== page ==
Wednesday, November 12, 2014
I cut my grass just 10 times this summer
How many times did you do it this summer?
I talked to one friend who calculates he’s done it probably close to 60 times. Says it takes him an hour to do it each time, or about as long as it takes me to do the same thing.
Me, I’ve only done it 10 times. I could have done it more, but that would have cut drastically into other things I’d rather be doing — and that’s just about anything.
I’m talking about mowing the lawn.
I mowed mine for the very last time just yesterday. That makes it a tidy 10.
See, this was the year I’d finally take a full accounting of one of the drearier aspects of home ownership, that of lawn maintenance.
Many readers know about my annual contest with my buddy Paul over which of us will be the last to mow his lawn each year. Whomever can fend off public and spousal scorn long enough to be last to cut wins bragging rights.
This year ended in controversy when Paul’s neighbor got so disgusted with the adjacent savannah, he cut it himself (see first link). Now, that’s neighborly.
But the essence of the contest is based, not in laziness, but logic.
We’re both convinced the later you cut the grass, the less it’ll grow.
We think grass is like a dude hooked on, well, grass. If he needs a hit early in the morning, he’s going to need hits the whole rest of the day.
That we’ve turned it into a childish contest that results in both increased bar time and infuriating our wives is just a happy two-fer.
But I wanted to extend the theory and see if cutting the grass less would lead to less grass cutting.
I set out to do this four years ago. I enlisted my then 9-year-old daughter. I told Josie I wanted her to mark on the iconic John Deere green hood each time I backed the mower into the garage.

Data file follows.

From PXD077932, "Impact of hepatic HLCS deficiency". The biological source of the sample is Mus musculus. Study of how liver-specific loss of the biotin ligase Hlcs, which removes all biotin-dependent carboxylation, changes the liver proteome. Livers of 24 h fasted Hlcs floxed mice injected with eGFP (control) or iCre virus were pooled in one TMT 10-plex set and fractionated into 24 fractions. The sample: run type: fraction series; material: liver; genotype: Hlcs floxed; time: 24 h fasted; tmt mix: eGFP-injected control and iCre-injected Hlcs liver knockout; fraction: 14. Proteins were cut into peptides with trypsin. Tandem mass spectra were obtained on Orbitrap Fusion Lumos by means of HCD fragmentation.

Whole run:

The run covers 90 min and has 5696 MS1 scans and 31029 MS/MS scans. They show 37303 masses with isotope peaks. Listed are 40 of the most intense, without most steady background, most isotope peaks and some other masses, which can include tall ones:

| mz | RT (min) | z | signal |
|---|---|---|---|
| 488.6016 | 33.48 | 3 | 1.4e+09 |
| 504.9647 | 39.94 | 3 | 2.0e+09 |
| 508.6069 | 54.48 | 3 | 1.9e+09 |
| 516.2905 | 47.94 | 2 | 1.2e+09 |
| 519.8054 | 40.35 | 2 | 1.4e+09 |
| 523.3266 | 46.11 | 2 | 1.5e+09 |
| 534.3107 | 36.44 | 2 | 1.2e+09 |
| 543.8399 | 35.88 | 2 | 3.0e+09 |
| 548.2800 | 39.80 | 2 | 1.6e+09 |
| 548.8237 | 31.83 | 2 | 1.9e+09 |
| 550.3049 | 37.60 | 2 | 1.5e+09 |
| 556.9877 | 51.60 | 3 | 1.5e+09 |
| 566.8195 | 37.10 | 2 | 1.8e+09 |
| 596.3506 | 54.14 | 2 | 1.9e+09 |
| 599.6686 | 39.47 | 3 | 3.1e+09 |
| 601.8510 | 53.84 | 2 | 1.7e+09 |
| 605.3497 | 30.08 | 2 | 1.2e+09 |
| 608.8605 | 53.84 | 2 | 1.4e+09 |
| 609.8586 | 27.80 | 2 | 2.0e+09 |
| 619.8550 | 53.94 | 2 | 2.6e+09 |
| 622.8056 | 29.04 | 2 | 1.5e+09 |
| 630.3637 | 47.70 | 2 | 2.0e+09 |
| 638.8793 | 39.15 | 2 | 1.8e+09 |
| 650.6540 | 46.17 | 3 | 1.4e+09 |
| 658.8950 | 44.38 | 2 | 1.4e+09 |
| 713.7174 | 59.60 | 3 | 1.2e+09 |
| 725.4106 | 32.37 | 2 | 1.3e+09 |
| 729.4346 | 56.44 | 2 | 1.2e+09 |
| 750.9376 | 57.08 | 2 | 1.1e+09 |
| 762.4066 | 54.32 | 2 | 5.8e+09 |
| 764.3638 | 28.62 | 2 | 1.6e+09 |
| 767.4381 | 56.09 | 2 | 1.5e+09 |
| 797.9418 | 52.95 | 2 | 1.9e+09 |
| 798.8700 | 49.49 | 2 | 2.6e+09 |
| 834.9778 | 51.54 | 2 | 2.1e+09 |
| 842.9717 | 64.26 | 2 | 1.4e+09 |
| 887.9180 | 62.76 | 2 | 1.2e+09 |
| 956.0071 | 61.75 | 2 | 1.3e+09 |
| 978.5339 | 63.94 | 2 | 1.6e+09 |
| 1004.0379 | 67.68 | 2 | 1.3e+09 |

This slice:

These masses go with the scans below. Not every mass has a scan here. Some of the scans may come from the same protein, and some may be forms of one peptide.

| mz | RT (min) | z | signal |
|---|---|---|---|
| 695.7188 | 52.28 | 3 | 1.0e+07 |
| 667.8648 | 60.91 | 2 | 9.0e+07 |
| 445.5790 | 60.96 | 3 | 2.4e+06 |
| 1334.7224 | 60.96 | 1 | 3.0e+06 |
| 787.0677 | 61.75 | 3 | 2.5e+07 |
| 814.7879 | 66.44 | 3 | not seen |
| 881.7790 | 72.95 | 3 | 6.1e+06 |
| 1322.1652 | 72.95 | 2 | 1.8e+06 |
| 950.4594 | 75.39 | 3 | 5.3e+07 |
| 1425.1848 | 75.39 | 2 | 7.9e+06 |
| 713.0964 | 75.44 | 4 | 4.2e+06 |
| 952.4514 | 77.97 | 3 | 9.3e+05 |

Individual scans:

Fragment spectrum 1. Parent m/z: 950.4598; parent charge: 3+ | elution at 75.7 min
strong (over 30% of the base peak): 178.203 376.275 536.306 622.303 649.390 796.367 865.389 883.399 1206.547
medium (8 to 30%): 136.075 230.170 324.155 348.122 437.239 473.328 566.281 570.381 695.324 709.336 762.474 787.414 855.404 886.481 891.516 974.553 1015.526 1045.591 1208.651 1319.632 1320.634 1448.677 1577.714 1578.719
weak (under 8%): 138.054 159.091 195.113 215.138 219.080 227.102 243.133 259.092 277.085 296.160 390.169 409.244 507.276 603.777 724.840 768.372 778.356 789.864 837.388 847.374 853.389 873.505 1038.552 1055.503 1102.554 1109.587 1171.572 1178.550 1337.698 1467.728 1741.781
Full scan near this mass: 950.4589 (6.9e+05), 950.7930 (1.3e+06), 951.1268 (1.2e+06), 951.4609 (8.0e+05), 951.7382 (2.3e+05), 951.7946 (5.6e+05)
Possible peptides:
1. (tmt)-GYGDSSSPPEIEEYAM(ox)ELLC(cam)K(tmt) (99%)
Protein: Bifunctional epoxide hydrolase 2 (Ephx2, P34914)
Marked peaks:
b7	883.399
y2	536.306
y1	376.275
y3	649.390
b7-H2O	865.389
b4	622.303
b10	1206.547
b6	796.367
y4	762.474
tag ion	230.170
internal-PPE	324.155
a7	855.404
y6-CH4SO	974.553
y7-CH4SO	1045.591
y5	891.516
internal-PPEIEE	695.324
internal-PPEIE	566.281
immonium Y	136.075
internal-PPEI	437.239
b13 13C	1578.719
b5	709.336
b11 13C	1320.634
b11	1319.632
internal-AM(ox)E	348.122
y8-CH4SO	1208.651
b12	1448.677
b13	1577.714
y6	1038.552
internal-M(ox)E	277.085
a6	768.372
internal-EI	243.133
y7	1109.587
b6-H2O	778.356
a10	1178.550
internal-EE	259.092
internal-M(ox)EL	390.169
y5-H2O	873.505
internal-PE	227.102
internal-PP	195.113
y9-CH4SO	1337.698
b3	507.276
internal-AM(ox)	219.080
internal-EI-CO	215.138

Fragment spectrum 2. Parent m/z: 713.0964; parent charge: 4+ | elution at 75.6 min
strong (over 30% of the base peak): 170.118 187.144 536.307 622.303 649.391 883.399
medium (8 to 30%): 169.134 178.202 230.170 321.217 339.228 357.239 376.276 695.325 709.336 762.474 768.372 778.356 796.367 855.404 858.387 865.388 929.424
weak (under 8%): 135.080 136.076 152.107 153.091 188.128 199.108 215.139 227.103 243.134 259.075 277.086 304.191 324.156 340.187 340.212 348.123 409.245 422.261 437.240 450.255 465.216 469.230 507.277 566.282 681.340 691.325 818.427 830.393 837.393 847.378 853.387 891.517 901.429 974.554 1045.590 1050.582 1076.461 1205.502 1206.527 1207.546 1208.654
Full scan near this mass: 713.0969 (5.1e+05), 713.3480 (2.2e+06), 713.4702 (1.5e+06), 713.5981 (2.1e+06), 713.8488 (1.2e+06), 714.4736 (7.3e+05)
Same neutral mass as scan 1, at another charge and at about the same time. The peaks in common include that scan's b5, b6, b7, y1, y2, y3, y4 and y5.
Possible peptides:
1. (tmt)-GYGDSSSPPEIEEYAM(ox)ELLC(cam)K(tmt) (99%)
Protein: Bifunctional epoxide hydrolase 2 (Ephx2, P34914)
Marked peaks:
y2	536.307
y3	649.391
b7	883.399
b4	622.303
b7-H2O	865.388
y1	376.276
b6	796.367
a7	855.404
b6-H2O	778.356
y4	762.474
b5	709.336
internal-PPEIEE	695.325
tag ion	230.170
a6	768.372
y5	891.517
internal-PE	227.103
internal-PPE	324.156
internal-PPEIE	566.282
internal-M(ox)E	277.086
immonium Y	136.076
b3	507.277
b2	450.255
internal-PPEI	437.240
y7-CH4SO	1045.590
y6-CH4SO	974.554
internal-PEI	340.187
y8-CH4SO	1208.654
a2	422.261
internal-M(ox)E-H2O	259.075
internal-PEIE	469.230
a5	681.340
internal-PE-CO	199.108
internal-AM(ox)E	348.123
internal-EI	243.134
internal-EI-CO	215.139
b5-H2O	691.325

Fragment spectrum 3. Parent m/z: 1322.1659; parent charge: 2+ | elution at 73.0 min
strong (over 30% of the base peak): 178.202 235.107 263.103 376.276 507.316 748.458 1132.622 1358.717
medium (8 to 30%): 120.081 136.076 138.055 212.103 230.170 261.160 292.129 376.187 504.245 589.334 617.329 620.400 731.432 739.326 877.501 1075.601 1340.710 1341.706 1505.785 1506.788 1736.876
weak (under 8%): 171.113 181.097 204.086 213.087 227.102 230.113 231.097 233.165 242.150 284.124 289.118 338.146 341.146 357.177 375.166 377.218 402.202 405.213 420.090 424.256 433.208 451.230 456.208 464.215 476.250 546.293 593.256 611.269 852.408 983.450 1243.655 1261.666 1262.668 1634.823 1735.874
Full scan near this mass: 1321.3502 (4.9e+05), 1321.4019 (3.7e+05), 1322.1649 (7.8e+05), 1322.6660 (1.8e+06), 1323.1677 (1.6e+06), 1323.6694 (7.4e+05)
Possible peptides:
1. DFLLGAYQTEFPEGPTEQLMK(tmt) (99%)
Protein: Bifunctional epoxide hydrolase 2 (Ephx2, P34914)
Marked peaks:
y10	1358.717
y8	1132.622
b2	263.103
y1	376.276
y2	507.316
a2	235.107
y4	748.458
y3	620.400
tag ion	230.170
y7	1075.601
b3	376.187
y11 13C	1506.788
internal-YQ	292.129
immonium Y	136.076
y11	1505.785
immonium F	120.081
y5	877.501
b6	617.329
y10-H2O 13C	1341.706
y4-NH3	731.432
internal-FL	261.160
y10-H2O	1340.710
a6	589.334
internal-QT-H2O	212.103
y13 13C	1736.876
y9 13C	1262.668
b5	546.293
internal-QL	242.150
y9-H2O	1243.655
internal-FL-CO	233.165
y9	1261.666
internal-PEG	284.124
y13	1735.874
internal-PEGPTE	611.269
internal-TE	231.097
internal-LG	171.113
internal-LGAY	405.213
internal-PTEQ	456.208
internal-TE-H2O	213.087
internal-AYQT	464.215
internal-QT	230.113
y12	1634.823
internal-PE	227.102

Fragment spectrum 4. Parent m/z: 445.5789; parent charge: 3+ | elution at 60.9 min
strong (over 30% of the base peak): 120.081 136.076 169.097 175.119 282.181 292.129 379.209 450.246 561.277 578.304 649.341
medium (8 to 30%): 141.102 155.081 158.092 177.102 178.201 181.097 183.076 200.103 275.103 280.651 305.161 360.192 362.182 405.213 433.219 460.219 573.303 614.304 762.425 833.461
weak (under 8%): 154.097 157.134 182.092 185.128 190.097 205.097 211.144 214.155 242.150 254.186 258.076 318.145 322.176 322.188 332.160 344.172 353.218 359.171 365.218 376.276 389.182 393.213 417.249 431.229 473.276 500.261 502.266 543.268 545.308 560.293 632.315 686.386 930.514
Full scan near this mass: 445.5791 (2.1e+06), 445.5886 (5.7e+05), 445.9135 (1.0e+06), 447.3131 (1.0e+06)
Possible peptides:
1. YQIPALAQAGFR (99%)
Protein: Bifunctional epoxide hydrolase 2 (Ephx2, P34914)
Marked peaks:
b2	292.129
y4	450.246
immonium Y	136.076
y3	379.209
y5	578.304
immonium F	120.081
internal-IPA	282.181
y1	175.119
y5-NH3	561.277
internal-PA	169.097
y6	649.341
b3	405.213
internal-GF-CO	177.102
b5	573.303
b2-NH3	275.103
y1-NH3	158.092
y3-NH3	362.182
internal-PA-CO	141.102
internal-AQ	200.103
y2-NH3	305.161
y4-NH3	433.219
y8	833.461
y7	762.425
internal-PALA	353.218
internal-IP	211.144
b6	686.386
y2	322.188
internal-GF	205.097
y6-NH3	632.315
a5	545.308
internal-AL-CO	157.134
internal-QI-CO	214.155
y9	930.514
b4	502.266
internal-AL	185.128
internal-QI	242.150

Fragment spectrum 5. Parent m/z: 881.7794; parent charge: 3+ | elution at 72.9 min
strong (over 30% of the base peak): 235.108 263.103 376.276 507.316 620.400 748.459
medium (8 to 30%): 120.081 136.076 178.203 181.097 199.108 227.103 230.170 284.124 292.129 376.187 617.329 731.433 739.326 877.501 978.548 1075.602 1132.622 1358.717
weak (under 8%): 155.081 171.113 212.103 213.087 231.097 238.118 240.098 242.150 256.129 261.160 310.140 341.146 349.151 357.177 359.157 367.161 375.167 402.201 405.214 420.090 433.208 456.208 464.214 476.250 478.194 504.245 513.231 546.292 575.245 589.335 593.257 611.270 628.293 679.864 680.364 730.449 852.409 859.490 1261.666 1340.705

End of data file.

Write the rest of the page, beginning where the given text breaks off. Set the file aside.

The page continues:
And she did.
What I didn’t count on was she’d give into an artistic bent and draw more than just a single slash. So now my John Deere has indelible drawings of the dog, of her, her sister, her mother, Selena Gomez and me drinking a beer with “Mr. Stinky” written beneath.
This year would be different.
On the first cutting — May 27 — I put a 4-inch piece of blue masking tape on the hood and marked it with a single slash. It was, I think, the latest I’d ever gone. It’s maybe the latest anyone’s ever gone. I could have gone longer, but the girls were complaining that they kept getting lost in the front yard when they took the dog out for a quick squirt.
I contend it never really looked that bad. A little disheveled, a little unkempt, sure, but the guy who rides the mower looks that way nearly every day, too, and that doesn’t stop him from being seen in public.
But I believe my theory proved true. The less I cut the grass, the less the grass needed cut.
Contrast that with my friend. He enjoyed 50 fewer hours of summer leisure than I. That’s significant.
So is the gas savings. Think about that. I spent maybe $100 less on gas than he did, money that could be spent helping the less fortunate or getting me drunk.
Less pollution, too.
Extrapolate all that to every neighborhood and highway grass crew and it can change the world.
I’ve been saying it for years: A tight lawn is the sign of an uptight lawn owner. Reducing the number of times we cut it is good for ourselves and our planet.
Now, sure, I live in the woods on a mountain where grass growth isn’t as robust as it is down in the neighborhoods below. And I’m not bang up next to some anal-retentive neighbor who can make me look sloppy by maniacally cutting his grass every four days.
But I think this year I’ve proven my point: you’re better off not rushing to cut the grass so often.
And now that that’s done, I plan on applying the same logic to another dreary household task I loathe.
Yep, starting January 1st, I’m letting the toenails grow!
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